Journeys of a Psychic Army Spy
Trained by the U.S. military in the art of mentalist warfare, a clandestine intelligence agent travels the world and unlocks state secrets, all without leaving his desk chair.
Illustrations by Onsmith
On the morning of May 15, 1987, Paul H. Smith, a robust thirty-four year old captain in the U.S. Army’s Psychic Espionage Unit, Center Lane (later known as Stargate), lay down in an all-gray room in Fort Meade, Maryland, and relaxed his mind by listening to music. Twenty minutes later, in a different gray room, he listened as his colleague, Ed Dames, recited a series of random numbers that represented a military target. Within minutes, he was no longer seeing the walls or the table or Dames. He was now somewhere else.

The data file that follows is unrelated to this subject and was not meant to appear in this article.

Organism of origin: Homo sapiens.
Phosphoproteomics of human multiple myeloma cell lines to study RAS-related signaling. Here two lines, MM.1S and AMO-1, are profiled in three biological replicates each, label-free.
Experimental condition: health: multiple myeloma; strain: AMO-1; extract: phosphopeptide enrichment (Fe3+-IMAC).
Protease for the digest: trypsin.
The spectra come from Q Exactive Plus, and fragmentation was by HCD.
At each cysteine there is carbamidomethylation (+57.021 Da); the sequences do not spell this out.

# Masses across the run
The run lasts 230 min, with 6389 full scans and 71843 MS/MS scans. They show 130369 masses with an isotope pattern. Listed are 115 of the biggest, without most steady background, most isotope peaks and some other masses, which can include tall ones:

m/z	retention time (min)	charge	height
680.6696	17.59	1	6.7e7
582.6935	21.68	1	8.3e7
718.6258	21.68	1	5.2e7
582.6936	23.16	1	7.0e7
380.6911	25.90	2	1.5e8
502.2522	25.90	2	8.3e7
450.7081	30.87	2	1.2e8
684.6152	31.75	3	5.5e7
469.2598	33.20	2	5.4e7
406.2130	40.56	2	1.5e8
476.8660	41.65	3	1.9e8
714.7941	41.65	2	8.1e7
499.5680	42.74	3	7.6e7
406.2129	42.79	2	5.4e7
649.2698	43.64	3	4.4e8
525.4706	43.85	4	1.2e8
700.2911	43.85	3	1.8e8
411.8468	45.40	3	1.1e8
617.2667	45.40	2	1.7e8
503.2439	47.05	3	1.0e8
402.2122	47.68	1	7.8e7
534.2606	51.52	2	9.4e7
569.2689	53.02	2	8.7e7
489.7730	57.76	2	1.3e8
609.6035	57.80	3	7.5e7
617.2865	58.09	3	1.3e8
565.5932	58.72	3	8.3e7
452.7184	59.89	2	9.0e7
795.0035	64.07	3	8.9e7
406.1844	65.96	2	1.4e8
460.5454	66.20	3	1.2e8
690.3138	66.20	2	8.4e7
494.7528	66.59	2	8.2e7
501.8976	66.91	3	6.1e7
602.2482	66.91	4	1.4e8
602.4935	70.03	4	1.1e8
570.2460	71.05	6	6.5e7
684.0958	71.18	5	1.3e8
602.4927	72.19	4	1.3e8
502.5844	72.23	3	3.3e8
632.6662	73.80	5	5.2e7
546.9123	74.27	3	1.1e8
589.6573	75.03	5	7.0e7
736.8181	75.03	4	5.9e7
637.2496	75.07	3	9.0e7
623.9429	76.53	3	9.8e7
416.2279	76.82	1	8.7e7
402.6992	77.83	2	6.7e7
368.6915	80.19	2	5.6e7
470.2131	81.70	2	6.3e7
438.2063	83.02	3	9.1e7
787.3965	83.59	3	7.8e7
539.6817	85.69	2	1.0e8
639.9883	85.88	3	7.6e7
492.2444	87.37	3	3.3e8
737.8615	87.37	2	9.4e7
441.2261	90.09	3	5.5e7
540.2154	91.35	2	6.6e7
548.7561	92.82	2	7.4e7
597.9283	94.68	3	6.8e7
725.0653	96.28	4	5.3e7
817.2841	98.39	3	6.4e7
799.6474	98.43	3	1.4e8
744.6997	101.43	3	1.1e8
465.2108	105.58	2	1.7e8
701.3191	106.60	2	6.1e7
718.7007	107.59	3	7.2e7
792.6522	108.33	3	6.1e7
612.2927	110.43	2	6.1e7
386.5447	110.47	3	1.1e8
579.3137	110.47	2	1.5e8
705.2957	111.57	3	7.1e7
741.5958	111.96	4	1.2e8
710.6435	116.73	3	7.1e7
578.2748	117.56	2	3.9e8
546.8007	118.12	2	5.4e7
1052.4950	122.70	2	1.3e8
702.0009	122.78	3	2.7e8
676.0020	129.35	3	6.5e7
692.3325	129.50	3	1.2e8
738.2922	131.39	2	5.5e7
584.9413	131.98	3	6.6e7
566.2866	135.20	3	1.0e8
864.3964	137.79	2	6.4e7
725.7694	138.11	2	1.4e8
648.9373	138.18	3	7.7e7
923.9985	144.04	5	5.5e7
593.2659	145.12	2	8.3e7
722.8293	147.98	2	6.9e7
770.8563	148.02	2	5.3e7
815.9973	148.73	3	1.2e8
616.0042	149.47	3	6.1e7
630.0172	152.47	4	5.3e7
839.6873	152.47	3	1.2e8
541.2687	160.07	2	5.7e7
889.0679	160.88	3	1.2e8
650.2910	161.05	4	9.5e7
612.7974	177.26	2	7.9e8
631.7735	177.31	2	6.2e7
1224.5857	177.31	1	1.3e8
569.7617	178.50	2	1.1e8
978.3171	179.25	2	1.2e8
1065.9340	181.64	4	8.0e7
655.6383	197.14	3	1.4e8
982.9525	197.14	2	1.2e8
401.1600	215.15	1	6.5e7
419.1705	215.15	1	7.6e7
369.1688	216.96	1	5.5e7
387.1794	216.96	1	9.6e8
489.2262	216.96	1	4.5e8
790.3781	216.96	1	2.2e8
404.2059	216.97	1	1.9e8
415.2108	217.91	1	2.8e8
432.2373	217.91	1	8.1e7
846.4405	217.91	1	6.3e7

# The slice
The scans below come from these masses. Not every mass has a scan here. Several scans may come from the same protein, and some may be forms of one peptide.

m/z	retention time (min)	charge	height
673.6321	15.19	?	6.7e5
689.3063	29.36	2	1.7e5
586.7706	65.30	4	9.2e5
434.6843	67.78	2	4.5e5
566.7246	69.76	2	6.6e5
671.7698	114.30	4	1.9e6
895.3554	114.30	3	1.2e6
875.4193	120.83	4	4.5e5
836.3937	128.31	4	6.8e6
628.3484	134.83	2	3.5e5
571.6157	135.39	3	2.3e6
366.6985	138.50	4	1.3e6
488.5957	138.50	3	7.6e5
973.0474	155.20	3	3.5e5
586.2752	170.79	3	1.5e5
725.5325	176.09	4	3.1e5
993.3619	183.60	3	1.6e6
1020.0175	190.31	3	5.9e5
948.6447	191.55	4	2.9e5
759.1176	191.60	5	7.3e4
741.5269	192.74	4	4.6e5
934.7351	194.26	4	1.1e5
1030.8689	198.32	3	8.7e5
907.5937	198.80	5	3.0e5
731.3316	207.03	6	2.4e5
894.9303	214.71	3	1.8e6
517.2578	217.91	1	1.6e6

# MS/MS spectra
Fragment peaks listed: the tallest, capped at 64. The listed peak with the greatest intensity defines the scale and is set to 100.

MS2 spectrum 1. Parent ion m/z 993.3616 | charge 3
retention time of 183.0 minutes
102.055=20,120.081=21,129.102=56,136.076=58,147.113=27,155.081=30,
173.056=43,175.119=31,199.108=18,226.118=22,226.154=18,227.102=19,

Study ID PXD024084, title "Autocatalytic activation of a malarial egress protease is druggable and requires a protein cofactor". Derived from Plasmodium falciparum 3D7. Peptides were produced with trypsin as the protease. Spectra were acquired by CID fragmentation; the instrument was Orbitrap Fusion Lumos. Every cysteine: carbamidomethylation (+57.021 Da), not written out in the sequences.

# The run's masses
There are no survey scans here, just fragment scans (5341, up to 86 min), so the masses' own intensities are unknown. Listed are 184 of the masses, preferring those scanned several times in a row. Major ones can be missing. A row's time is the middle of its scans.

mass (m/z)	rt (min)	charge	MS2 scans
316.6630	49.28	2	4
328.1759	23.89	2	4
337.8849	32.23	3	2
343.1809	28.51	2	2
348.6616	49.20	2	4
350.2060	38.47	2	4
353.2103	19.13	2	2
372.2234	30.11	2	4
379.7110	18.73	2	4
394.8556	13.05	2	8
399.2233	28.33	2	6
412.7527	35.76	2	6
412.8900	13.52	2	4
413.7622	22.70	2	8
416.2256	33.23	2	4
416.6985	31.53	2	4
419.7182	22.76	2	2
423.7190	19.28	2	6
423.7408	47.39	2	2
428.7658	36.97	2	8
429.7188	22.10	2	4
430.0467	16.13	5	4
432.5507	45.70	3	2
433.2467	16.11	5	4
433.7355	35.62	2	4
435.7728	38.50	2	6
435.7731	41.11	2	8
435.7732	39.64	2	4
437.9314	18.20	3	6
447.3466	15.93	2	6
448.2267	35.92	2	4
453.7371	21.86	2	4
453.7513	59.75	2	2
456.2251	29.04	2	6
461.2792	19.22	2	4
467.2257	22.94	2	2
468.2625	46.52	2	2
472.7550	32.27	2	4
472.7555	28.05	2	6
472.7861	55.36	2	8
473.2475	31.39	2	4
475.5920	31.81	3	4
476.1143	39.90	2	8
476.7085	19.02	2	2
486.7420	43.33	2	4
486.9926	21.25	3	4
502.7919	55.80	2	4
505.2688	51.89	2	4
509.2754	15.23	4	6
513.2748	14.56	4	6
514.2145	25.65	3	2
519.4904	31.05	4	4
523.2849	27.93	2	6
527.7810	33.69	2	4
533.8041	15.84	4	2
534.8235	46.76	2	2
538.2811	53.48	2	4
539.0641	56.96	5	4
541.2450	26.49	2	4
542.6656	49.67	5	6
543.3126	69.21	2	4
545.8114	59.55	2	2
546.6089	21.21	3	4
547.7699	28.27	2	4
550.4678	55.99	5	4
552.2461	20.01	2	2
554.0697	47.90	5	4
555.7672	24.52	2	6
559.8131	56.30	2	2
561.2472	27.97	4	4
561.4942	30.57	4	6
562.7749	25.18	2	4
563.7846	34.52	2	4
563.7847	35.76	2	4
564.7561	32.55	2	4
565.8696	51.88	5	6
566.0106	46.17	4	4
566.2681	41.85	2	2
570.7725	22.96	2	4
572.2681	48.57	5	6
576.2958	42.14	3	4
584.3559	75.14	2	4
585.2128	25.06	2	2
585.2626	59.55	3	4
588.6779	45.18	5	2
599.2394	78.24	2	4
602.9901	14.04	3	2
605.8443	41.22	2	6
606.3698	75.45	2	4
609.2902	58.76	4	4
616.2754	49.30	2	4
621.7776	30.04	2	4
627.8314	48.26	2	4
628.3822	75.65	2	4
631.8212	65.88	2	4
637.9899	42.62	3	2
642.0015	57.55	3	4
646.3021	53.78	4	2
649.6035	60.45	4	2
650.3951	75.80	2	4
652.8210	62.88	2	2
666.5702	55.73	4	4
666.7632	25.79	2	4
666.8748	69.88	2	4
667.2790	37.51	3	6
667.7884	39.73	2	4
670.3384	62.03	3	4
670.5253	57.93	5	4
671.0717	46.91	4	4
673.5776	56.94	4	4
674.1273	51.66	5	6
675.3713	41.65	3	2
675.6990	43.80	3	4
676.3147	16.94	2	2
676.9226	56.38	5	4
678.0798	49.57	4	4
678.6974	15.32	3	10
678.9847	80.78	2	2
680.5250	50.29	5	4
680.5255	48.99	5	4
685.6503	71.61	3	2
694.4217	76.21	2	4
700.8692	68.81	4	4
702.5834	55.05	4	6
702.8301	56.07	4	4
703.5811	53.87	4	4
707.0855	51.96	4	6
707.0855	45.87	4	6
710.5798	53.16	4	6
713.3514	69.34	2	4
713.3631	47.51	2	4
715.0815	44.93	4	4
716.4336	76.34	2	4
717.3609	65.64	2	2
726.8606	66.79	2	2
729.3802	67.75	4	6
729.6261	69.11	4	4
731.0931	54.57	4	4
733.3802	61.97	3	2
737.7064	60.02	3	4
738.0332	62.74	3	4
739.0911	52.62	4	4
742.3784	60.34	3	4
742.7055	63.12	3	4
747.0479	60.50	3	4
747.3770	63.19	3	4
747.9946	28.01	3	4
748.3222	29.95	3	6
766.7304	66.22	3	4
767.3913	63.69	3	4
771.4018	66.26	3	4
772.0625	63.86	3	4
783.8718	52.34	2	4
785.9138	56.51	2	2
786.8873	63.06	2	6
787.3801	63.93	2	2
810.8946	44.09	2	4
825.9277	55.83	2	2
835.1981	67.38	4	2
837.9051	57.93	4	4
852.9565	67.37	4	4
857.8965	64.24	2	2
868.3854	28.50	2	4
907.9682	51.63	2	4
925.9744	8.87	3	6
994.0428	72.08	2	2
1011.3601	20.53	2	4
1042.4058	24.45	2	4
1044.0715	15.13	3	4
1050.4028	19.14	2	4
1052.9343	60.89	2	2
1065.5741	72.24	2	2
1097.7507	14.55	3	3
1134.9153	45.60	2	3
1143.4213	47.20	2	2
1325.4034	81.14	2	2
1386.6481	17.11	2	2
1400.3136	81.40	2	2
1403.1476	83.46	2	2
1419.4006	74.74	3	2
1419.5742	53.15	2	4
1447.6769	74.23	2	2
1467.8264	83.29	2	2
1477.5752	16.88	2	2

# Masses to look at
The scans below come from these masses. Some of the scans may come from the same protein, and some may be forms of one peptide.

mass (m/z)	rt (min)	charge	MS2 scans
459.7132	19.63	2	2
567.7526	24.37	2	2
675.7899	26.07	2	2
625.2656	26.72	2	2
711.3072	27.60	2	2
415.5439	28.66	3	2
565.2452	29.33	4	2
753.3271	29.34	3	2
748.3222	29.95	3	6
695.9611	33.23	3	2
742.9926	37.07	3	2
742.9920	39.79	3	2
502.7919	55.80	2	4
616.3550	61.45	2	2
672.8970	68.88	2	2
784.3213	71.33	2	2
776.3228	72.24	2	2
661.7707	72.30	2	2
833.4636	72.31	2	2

“I perceived a large metal object, like a warship at night in a large body of water,” he says. “I saw an aircraft that dropped a metal object that started flying. I heard noises like clanging sounds and people screaming, and I saw smoke and fire and water. It was very chaotic.”
For about an hour, Smith drifted in a reality that was beyond normal comprehension, seeing flashes of images, hearing snippets of sounds and feeling the terror of an event th…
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